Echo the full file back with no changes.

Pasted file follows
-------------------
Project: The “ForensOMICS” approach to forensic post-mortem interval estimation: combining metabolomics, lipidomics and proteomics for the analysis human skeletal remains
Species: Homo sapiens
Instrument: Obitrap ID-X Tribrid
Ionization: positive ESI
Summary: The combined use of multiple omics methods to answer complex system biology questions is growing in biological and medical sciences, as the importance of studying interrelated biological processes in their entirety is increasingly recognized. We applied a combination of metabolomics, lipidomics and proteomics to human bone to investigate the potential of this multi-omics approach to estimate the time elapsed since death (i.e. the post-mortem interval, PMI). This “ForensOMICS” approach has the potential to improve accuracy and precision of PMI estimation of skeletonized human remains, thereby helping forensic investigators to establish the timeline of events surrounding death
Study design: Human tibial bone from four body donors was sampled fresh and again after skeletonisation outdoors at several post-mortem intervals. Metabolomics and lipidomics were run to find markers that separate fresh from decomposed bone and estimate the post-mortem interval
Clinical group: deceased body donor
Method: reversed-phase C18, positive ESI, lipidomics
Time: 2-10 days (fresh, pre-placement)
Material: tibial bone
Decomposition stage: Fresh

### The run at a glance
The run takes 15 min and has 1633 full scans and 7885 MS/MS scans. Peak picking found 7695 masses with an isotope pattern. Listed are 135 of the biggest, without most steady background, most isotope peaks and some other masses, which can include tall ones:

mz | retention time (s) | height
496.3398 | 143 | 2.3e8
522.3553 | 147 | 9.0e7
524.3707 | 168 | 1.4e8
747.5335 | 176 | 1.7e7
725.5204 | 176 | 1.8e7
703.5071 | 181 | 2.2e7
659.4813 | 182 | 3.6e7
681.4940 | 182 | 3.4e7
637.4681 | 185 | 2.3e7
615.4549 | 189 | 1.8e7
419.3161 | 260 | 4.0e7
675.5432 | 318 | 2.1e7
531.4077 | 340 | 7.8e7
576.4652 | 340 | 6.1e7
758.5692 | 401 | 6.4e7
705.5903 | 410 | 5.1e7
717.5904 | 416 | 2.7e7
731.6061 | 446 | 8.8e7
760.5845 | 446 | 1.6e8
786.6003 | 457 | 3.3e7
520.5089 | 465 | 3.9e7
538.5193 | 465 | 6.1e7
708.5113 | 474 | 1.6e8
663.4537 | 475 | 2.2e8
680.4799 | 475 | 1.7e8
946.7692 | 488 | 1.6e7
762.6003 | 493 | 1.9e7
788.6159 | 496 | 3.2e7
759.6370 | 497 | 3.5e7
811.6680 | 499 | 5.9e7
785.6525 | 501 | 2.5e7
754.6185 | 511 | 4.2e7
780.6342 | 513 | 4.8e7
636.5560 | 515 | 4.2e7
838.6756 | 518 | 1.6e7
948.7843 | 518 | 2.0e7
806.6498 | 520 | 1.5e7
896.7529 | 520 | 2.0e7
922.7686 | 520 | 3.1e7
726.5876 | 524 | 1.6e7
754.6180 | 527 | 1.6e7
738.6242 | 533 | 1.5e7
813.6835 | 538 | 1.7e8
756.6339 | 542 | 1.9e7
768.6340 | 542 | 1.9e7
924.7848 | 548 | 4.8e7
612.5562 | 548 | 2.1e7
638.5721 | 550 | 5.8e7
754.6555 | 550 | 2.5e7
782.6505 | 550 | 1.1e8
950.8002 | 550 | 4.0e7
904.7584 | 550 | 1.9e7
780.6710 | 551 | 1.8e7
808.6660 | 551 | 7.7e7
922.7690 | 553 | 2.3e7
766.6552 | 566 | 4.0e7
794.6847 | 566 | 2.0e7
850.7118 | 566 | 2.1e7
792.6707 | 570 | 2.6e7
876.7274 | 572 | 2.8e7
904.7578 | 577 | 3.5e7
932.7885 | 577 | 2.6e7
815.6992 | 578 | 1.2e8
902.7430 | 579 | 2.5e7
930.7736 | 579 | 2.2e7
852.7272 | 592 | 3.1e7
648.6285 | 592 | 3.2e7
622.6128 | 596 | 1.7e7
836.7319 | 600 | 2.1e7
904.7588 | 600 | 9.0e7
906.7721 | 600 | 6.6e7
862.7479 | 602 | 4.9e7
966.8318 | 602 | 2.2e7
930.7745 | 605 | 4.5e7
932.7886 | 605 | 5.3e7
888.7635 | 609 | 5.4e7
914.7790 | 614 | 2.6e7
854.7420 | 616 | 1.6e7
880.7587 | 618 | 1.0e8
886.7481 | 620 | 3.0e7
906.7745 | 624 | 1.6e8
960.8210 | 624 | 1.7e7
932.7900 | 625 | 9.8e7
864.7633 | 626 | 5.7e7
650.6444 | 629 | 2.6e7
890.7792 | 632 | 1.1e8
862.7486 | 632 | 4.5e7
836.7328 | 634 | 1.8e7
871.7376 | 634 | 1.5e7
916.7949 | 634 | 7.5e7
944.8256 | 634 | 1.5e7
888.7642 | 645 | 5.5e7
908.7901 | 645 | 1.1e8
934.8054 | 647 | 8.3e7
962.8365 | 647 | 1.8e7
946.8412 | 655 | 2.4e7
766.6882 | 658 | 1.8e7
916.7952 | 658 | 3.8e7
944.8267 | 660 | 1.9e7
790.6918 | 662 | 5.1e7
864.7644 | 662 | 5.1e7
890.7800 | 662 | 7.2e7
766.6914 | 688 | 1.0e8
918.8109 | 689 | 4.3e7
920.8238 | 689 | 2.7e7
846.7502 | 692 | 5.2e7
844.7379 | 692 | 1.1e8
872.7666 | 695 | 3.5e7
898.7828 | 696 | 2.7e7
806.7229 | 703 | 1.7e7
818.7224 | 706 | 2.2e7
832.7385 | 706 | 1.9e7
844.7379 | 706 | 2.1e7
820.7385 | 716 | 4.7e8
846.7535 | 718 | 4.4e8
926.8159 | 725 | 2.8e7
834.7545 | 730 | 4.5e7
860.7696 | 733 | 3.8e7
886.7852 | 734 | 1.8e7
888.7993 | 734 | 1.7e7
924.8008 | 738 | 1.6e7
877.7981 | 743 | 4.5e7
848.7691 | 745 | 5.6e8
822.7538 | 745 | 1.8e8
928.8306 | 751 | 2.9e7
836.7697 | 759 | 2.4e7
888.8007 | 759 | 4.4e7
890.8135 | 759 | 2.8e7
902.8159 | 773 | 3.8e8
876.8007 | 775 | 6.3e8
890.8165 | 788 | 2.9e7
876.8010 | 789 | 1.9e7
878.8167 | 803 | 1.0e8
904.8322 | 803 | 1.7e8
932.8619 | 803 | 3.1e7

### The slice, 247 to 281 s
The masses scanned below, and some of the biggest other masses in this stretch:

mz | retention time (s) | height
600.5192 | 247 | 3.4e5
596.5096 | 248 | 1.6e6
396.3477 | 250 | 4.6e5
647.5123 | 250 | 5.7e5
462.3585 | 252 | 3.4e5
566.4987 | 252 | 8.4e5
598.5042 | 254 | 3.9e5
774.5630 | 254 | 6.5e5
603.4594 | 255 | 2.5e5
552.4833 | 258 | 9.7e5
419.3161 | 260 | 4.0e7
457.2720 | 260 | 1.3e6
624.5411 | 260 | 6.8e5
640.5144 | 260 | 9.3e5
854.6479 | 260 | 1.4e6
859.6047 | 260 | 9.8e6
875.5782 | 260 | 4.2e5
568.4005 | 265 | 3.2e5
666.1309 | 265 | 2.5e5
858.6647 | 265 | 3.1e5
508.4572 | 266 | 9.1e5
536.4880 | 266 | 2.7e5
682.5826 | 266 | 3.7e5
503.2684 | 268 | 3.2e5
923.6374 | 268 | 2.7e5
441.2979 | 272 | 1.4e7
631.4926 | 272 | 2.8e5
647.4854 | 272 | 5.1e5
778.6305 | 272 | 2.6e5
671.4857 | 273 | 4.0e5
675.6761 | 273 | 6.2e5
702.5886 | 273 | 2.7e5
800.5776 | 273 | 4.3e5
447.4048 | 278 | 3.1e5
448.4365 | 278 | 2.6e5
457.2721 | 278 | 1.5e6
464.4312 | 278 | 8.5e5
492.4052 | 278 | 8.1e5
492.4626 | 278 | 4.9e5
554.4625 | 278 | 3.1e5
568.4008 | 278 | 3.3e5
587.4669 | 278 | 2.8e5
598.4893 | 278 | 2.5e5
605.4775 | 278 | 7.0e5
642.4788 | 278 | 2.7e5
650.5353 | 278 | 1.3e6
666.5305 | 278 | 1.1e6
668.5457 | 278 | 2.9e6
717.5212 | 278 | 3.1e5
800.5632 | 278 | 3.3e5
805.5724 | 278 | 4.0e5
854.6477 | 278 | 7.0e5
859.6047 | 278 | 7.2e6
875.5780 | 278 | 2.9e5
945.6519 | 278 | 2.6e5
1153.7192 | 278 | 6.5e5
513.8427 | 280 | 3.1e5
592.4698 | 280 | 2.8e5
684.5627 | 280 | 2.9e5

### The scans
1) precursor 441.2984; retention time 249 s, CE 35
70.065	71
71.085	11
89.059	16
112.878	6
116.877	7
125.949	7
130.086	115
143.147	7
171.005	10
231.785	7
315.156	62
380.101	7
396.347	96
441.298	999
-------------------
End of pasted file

Project: The “ForensOMICS” approach to forensic post-mortem interval estimation: combining metabolomics, lipidomics and proteomics for the analysis human skeletal remains
Species: Homo sapiens
Instrument: Obitrap ID-X Tribrid
Ionization: positive ESI
Summary: The combined use of multiple omics methods to answer complex system biology questions is growing in biological and medical sciences, as the importance of studying interrelated biological processes in their entirety is increasingly recognized. We applied a combination of metabolomics, lipidomics and proteomics to human bone to investigate the potential of this multi-omics approach to estimate the time elapsed since death (i.e. the post-mortem interval, PMI). This “ForensOMICS” approach has the potential to improve accuracy and precision of PMI estimation of skeletonized human remains, thereby helping forensic investigators to establish the timeline of events surrounding death
Study design: Human tibial bone from four body donors was sampled fresh and again after skeletonisation outdoors at several post-mortem intervals. Metabolomics and lipidomics were run to find markers that separate fresh from decomposed bone and estimate the post-mortem interval
Clinical group: deceased body donor
Method: reversed-phase C18, positive ESI, lipidomics
Time: 2-10 days (fresh, pre-placement)
Material: tibial bone
Decomposition stage: Fresh

### The run at a glance
The run takes 15 min and has 1633 full scans and 7885 MS/MS scans. Peak picking found 7695 masses with an isotope pattern. Listed are 135 of the biggest, without most steady background, most isotope peaks and some other masses, which can include tall ones:

mz | retention time (s) | height
496.3398 | 143 | 2.3e8
522.3553 | 147 | 9.0e7
524.3707 | 168 | 1.4e8
747.5335 | 176 | 1.7e7
725.5204 | 176 | 1.8e7
703.5071 | 181 | 2.2e7
659.4813 | 182 | 3.6e7
681.4940 | 182 | 3.4e7
637.4681 | 185 | 2.3e7
615.4549 | 189 | 1.8e7
419.3161 | 260 | 4.0e7
675.5432 | 318 | 2.1e7
531.4077 | 340 | 7.8e7
576.4652 | 340 | 6.1e7
758.5692 | 401 | 6.4e7
705.5903 | 410 | 5.1e7
717.5904 | 416 | 2.7e7
731.6061 | 446 | 8.8e7
760.5845 | 446 | 1.6e8
786.6003 | 457 | 3.3e7
520.5089 | 465 | 3.9e7
538.5193 | 465 | 6.1e7
708.5113 | 474 | 1.6e8
663.4537 | 475 | 2.2e8
680.4799 | 475 | 1.7e8
946.7692 | 488 | 1.6e7
762.6003 | 493 | 1.9e7
788.6159 | 496 | 3.2e7
759.6370 | 497 | 3.5e7
811.6680 | 499 | 5.9e7
785.6525 | 501 | 2.5e7
754.6185 | 511 | 4.2e7
780.6342 | 513 | 4.8e7
636.5560 | 515 | 4.2e7
838.6756 | 518 | 1.6e7
948.7843 | 518 | 2.0e7
806.6498 | 520 | 1.5e7
896.7529 | 520 | 2.0e7
922.7686 | 520 | 3.1e7
726.5876 | 524 | 1.6e7
754.6180 | 527 | 1.6e7
738.6242 | 533 | 1.5e7
813.6835 | 538 | 1.7e8
756.6339 | 542 | 1.9e7
768.6340 | 542 | 1.9e7
924.7848 | 548 | 4.8e7
612.5562 | 548 | 2.1e7
638.5721 | 550 | 5.8e7
754.6555 | 550 | 2.5e7
782.6505 | 550 | 1.1e8
950.8002 | 550 | 4.0e7
904.7584 | 550 | 1.9e7
780.6710 | 551 | 1.8e7
808.6660 | 551 | 7.7e7
922.7690 | 553 | 2.3e7
766.6552 | 566 | 4.0e7
794.6847 | 566 | 2.0e7
850.7118 | 566 | 2.1e7
792.6707 | 570 | 2.6e7
876.7274 | 572 | 2.8e7
904.7578 | 577 | 3.5e7
932.7885 | 577 | 2.6e7
815.6992 | 578 | 1.2e8
902.7430 | 579 | 2.5e7
930.7736 | 579 | 2.2e7
852.7272 | 592 | 3.1e7
648.6285 | 592 | 3.2e7
622.6128 | 596 | 1.7e7
836.7319 | 600 | 2.1e7
904.7588 | 600 | 9.0e7
906.7721 | 600 | 6.6e7
862.7479 | 602 | 4.9e7
966.8318 | 602 | 2.2e7
930.7745 | 605 | 4.5e7
932.7886 | 605 | 5.3e7
888.7635 | 609 | 5.4e7
914.7790 | 614 | 2.6e7
854.7420 | 616 | 1.6e7
880.7587 | 618 | 1.0e8
886.7481 | 620 | 3.0e7
906.7745 | 624 | 1.6e8
960.8210 | 624 | 1.7e7
932.7900 | 625 | 9.8e7
864.7633 | 626 | 5.7e7
650.6444 | 629 | 2.6e7
890.7792 | 632 | 1.1e8
862.7486 | 632 | 4.5e7
836.7328 | 634 | 1.8e7
871.7376 | 634 | 1.5e7
916.7949 | 634 | 7.5e7
944.8256 | 634 | 1.5e7
888.7642 | 645 | 5.5e7
908.7901 | 645 | 1.1e8
934.8054 | 647 | 8.3e7
962.8365 | 647 | 1.8e7
946.8412 | 655 | 2.4e7
766.6882 | 658 | 1.8e7
916.7952 | 658 | 3.8e7
944.8267 | 660 | 1.9e7
790.6918 | 662 | 5.1e7
864.7644 | 662 | 5.1e7
890.7800 | 662 | 7.2e7
766.6914 | 688 | 1.0e8
918.8109 | 689 | 4.3e7
920.8238 | 689 | 2.7e7
846.7502 | 692 | 5.2e7
844.7379 | 692 | 1.1e8
872.7666 | 695 | 3.5e7
898.7828 | 696 | 2.7e7
806.7229 | 703 | 1.7e7
818.7224 | 706 | 2.2e7
832.7385 | 706 | 1.9e7
844.7379 | 706 | 2.1e7
820.7385 | 716 | 4.7e8
846.7535 | 718 | 4.4e8
926.8159 | 725 | 2.8e7
834.7545 | 730 | 4.5e7
860.7696 | 733 | 3.8e7
886.7852 | 734 | 1.8e7
888.7993 | 734 | 1.7e7
924.8008 | 738 | 1.6e7
877.7981 | 743 | 4.5e7
848.7691 | 745 | 5.6e8
822.7538 | 745 | 1.8e8
928.8306 | 751 | 2.9e7
836.7697 | 759 | 2.4e7
888.8007 | 759 | 4.4e7
890.8135 | 759 | 2.8e7
902.8159 | 773 | 3.8e8
876.8007 | 775 | 6.3e8
890.8165 | 788 | 2.9e7
876.8010 | 789 | 1.9e7
878.8167 | 803 | 1.0e8
904.8322 | 803 | 1.7e8
932.8619 | 803 | 3.1e7

### The slice, 247 to 281 s
The masses scanned below, and some of the biggest other masses in this stretch:

mz | retention time (s) | height
600.5192 | 247 | 3.4e5
596.5096 | 248 | 1.6e6
396.3477 | 250 | 4.6e5
647.5123 | 250 | 5.7e5
462.3585 | 252 | 3.4e5
566.4987 | 252 | 8.4e5
598.5042 | 254 | 3.9e5
774.5630 | 254 | 6.5e5
603.4594 | 255 | 2.5e5
552.4833 | 258 | 9.7e5
419.3161 | 260 | 4.0e7
457.2720 | 260 | 1.3e6
624.5411 | 260 | 6.8e5
640.5144 | 260 | 9.3e5
854.6479 | 260 | 1.4e6
859.6047 | 260 | 9.8e6
875.5782 | 260 | 4.2e5
568.4005 | 265 | 3.2e5
666.1309 | 265 | 2.5e5
858.6647 | 265 | 3.1e5
508.4572 | 266 | 9.1e5
536.4880 | 266 | 2.7e5
682.5826 | 266 | 3.7e5
503.2684 | 268 | 3.2e5
923.6374 | 268 | 2.7e5
441.2979 | 272 | 1.4e7
631.4926 | 272 | 2.8e5
647.4854 | 272 | 5.1e5
778.6305 | 272 | 2.6e5
671.4857 | 273 | 4.0e5
675.6761 | 273 | 6.2e5
702.5886 | 273 | 2.7e5
800.5776 | 273 | 4.3e5
447.4048 | 278 | 3.1e5
448.4365 | 278 | 2.6e5
457.2721 | 278 | 1.5e6
464.4312 | 278 | 8.5e5
492.4052 | 278 | 8.1e5
492.4626 | 278 | 4.9e5
554.4625 | 278 | 3.1e5
568.4008 | 278 | 3.3e5
587.4669 | 278 | 2.8e5
598.4893 | 278 | 2.5e5
605.4775 | 278 | 7.0e5
642.4788 | 278 | 2.7e5
650.5353 | 278 | 1.3e6
666.5305 | 278 | 1.1e6
668.5457 | 278 | 2.9e6
717.5212 | 278 | 3.1e5
800.5632 | 278 | 3.3e5
805.5724 | 278 | 4.0e5
854.6477 | 278 | 7.0e5
859.6047 | 278 | 7.2e6
875.5780 | 278 | 2.9e5
945.6519 | 278 | 2.6e5
1153.7192 | 278 | 6.5e5
513.8427 | 280 | 3.1e5
592.4698 | 280 | 2.8e5
684.5627 | 280 | 2.9e5

### The scans
1) precursor 441.2984; retention time 249 s, CE 35
70.065	71
71.085	11
89.059	16
112.878	6
116.877	7
125.949	7
130.086	115
143.147	7
171.005	10
231.785	7
315.156	62
380.101	7
396.347	96
441.298	999